Digestion is a process where the body breaks down food into smaller particles to absorb them into the bloodstream.
Complete digestion of food takes anywhere between 24 to 72 hours and depends on several factors, including the type of food eaten and the presence of digestive issues.
This article looks at the digestive process and potential digestive problems and recommends ways to improve digestion.
In many cases, the food moves through the stomach and small intestine within 6 to 8 hours. It then passes to the large intestine (colon).
However, the exact time varies and depends on factors such as:
- Amount and type of food eaten: Protein-rich foods and fatty foods, such as meat and fish, can take longer to digest than high-fiber foods, such as fruits and vegetables. Sweets, such as candy, crackers, and pastries, are among the fastest foods digested.
- Gender: A 1980s study found that the transit time through the large intestine alone was 47 hours for women and just 33 hours for men.
- The presence of digestive issues: Crohn’s disease, diverticulitis, and irritable bowel syndrome are some of the conditions that may slow down digestion.
Once food reaches the large intestine, it may remain there for up to a day or more as it undergoes further breakdown.
It’s a commonly held belief that digestion only takes place in the stomach. In fact, there are three separate stages of digestion:
Oral stage of digestion
Chewing food breaks it down into smaller particles and mixes them with saliva. An enzyme present in saliva, called amylase, acts on carbohydrates in the food to break them down. The food particles can then form a soft mass that’s easy to swallow, known as a bolus.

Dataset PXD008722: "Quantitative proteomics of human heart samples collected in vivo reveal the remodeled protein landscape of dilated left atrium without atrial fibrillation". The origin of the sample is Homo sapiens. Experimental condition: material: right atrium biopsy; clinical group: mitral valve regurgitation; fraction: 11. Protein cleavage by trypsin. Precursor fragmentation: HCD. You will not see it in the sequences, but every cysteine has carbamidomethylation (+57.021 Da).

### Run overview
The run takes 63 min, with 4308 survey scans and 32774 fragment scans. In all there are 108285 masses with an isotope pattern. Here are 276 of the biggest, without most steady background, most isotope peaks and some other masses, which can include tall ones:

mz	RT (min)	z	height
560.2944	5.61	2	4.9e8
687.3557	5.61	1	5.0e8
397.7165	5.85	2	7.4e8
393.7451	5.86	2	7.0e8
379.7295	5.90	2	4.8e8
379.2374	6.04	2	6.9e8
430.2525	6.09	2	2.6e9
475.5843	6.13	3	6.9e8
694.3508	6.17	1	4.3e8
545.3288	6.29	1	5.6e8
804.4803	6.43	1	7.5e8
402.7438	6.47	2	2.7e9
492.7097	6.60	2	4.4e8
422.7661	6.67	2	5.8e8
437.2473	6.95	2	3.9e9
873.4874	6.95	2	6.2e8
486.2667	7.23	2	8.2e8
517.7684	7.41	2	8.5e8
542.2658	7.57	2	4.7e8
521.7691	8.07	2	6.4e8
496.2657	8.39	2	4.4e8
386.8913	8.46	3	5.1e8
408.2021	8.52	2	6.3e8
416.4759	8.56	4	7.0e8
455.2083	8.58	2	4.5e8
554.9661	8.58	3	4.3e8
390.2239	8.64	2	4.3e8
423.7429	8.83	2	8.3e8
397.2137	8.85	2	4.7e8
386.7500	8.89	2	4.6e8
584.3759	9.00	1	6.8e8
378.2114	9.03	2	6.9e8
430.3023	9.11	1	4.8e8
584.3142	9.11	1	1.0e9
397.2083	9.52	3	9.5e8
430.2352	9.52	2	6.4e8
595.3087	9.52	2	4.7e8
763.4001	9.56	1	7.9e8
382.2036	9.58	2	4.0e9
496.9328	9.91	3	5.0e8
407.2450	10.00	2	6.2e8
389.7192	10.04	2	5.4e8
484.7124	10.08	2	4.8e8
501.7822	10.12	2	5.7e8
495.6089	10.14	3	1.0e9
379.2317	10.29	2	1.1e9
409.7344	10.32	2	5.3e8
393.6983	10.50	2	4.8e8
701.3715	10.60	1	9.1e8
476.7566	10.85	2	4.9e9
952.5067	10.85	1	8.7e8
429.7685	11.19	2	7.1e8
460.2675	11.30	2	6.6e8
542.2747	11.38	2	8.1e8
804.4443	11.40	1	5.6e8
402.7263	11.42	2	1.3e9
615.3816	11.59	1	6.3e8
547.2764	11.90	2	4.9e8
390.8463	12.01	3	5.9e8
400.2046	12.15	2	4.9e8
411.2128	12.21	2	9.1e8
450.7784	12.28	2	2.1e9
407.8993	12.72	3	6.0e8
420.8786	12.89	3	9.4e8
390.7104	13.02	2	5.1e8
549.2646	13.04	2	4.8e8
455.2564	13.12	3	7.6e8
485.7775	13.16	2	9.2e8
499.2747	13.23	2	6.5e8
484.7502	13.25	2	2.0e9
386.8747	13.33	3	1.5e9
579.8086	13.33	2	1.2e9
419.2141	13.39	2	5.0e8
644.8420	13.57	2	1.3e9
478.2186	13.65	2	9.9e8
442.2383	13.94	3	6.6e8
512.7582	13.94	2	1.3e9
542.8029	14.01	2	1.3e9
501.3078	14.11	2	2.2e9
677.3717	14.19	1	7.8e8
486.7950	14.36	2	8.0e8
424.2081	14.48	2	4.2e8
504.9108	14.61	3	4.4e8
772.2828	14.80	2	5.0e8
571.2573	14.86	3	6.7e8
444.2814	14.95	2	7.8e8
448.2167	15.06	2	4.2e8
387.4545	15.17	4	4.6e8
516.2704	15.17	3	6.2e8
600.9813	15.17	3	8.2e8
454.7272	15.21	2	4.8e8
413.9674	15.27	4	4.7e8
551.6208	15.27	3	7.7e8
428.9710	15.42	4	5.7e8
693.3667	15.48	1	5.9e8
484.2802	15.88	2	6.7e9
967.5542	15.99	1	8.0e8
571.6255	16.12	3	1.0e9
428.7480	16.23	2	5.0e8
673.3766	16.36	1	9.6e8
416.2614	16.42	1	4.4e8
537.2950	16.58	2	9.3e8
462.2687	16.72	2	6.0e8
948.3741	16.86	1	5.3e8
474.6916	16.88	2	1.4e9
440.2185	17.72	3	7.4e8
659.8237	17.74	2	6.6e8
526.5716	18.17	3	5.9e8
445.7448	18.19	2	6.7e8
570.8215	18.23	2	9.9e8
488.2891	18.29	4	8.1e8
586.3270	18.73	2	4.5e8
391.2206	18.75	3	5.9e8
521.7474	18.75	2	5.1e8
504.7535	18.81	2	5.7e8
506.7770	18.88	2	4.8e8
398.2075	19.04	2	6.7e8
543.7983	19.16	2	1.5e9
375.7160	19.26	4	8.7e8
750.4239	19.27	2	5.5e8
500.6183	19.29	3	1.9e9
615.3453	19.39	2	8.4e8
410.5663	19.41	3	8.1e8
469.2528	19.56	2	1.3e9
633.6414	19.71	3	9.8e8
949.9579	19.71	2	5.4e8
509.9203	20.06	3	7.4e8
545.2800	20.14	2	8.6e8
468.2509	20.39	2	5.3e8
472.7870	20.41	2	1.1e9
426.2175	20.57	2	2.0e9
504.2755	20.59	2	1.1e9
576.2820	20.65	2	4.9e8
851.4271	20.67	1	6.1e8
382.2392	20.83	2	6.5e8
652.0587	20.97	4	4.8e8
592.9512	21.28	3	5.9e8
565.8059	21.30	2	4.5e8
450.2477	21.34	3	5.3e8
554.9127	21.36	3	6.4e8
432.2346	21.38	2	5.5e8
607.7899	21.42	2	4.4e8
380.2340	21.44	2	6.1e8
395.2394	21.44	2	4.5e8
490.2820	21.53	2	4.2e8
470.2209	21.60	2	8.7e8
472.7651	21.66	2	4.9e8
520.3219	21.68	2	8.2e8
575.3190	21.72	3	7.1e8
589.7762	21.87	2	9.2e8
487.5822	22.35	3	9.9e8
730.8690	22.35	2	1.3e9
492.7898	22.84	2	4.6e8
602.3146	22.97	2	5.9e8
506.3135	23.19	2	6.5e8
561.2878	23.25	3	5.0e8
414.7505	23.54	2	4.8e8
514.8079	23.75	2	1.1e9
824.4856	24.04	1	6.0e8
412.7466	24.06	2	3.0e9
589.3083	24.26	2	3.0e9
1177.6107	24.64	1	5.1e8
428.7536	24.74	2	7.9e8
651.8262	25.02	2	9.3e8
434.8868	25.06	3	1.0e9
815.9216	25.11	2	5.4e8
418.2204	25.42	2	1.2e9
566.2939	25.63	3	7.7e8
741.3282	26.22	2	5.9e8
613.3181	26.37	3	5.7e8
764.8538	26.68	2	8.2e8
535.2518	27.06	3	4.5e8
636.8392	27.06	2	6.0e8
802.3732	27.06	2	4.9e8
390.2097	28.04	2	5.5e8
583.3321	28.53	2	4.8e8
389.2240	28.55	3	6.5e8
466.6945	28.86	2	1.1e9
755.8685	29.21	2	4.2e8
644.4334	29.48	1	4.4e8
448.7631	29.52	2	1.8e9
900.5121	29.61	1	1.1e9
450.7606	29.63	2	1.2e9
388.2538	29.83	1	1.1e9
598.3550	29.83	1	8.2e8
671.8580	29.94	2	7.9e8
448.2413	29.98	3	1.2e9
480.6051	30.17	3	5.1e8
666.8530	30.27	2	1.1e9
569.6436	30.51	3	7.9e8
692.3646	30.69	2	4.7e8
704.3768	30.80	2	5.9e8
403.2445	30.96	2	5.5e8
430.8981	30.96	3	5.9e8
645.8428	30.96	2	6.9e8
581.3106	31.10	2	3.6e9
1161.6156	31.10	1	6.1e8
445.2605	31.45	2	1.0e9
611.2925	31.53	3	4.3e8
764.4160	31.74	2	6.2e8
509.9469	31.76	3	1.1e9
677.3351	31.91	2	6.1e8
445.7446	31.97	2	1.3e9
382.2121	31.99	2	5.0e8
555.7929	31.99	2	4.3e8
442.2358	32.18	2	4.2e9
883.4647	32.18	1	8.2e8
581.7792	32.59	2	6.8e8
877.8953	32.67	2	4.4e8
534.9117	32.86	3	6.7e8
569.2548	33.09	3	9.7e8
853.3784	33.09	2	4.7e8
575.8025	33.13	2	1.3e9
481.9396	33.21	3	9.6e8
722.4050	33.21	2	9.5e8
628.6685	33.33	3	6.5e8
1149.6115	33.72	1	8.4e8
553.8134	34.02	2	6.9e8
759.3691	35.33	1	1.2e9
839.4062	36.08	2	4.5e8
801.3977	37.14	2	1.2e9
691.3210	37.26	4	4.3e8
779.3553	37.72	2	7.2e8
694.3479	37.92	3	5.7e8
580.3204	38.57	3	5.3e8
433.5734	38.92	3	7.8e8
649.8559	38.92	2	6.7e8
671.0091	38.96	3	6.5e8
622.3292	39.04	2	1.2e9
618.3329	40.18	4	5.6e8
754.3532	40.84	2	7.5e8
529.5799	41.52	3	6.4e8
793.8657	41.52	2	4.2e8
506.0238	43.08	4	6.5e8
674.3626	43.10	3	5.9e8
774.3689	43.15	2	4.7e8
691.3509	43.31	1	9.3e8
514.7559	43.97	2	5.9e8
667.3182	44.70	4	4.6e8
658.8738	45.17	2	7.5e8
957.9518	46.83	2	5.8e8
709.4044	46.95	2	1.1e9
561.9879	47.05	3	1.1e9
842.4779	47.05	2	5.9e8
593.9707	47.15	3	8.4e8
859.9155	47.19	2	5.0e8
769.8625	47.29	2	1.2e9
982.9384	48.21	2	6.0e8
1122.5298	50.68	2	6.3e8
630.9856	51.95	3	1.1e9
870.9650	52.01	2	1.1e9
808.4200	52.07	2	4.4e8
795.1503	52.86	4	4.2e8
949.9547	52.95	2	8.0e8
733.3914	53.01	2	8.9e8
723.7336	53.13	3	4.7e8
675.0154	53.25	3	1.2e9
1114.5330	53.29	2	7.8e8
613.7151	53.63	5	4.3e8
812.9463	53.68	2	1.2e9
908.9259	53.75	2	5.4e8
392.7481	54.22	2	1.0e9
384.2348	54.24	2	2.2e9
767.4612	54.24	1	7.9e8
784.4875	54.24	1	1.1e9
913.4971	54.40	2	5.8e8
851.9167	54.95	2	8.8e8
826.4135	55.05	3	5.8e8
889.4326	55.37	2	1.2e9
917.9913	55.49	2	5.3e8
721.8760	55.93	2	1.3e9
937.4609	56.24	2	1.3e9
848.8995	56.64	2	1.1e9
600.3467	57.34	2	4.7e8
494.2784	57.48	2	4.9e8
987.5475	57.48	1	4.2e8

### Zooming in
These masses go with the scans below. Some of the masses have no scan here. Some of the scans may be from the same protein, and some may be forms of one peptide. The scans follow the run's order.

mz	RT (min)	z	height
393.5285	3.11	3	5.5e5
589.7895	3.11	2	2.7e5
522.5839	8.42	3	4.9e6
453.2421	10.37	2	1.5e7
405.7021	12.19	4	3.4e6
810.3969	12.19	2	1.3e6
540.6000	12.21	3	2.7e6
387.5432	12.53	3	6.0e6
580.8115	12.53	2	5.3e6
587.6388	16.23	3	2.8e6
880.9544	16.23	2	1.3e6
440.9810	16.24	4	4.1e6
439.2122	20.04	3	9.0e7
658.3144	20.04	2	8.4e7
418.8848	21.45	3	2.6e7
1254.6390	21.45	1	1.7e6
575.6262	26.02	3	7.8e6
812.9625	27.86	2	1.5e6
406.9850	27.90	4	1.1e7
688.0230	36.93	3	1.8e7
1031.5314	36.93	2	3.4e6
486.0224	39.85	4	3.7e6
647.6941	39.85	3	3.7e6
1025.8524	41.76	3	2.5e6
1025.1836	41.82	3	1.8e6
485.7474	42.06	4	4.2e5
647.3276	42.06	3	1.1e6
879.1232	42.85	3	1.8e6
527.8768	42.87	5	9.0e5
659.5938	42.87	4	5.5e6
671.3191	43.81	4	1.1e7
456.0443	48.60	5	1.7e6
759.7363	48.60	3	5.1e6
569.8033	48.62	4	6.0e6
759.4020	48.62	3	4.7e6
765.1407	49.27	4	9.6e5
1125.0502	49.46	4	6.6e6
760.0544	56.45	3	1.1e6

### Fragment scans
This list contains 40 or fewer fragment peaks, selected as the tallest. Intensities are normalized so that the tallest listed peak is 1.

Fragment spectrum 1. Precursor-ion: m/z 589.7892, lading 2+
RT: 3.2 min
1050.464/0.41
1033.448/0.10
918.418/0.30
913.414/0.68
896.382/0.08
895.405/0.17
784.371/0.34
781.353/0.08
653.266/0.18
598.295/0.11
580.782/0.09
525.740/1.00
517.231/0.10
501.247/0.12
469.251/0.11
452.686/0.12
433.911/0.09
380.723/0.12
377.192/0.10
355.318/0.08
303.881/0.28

Gastric stage of digestion
In the stomach, an enzyme called pepsin helps to break down proteins into smaller particles. Stomach acid also plays an important role in preventing food-borne illness as it kills any bacteria or viruses that may have been present in the food.
Intestinal stage of digestion
Nutrients and water that have been removed from the digested food pass through the walls of the small intestine. They enter the bloodstream and travel to various areas of the body where they are used to repair and build.
The unabsorbed and undigested food that remains then moves to the large intestine. Here, some more nutrients and water are absorbed. The remainder is stored in the rectum until it leaves the body through a bowel movement.
Eat a balanced diet
Fiber-rich foods, including fruits, vegetables, legumes, and whole grains, help move food through the digestive system more rapidly. They also help prevent constipation, feed gut bacteria, and help with weight loss.
Meat, particularly red meat, is hard to digest so should be eaten sparingly.
Processed and fast foods are often high in fat, making them difficult to digest. They are also rich in sugar, which may upset the balance of bacteria in the gut.
These types of food also contain additives that can cause stomach upset in some people and contribute to poor health.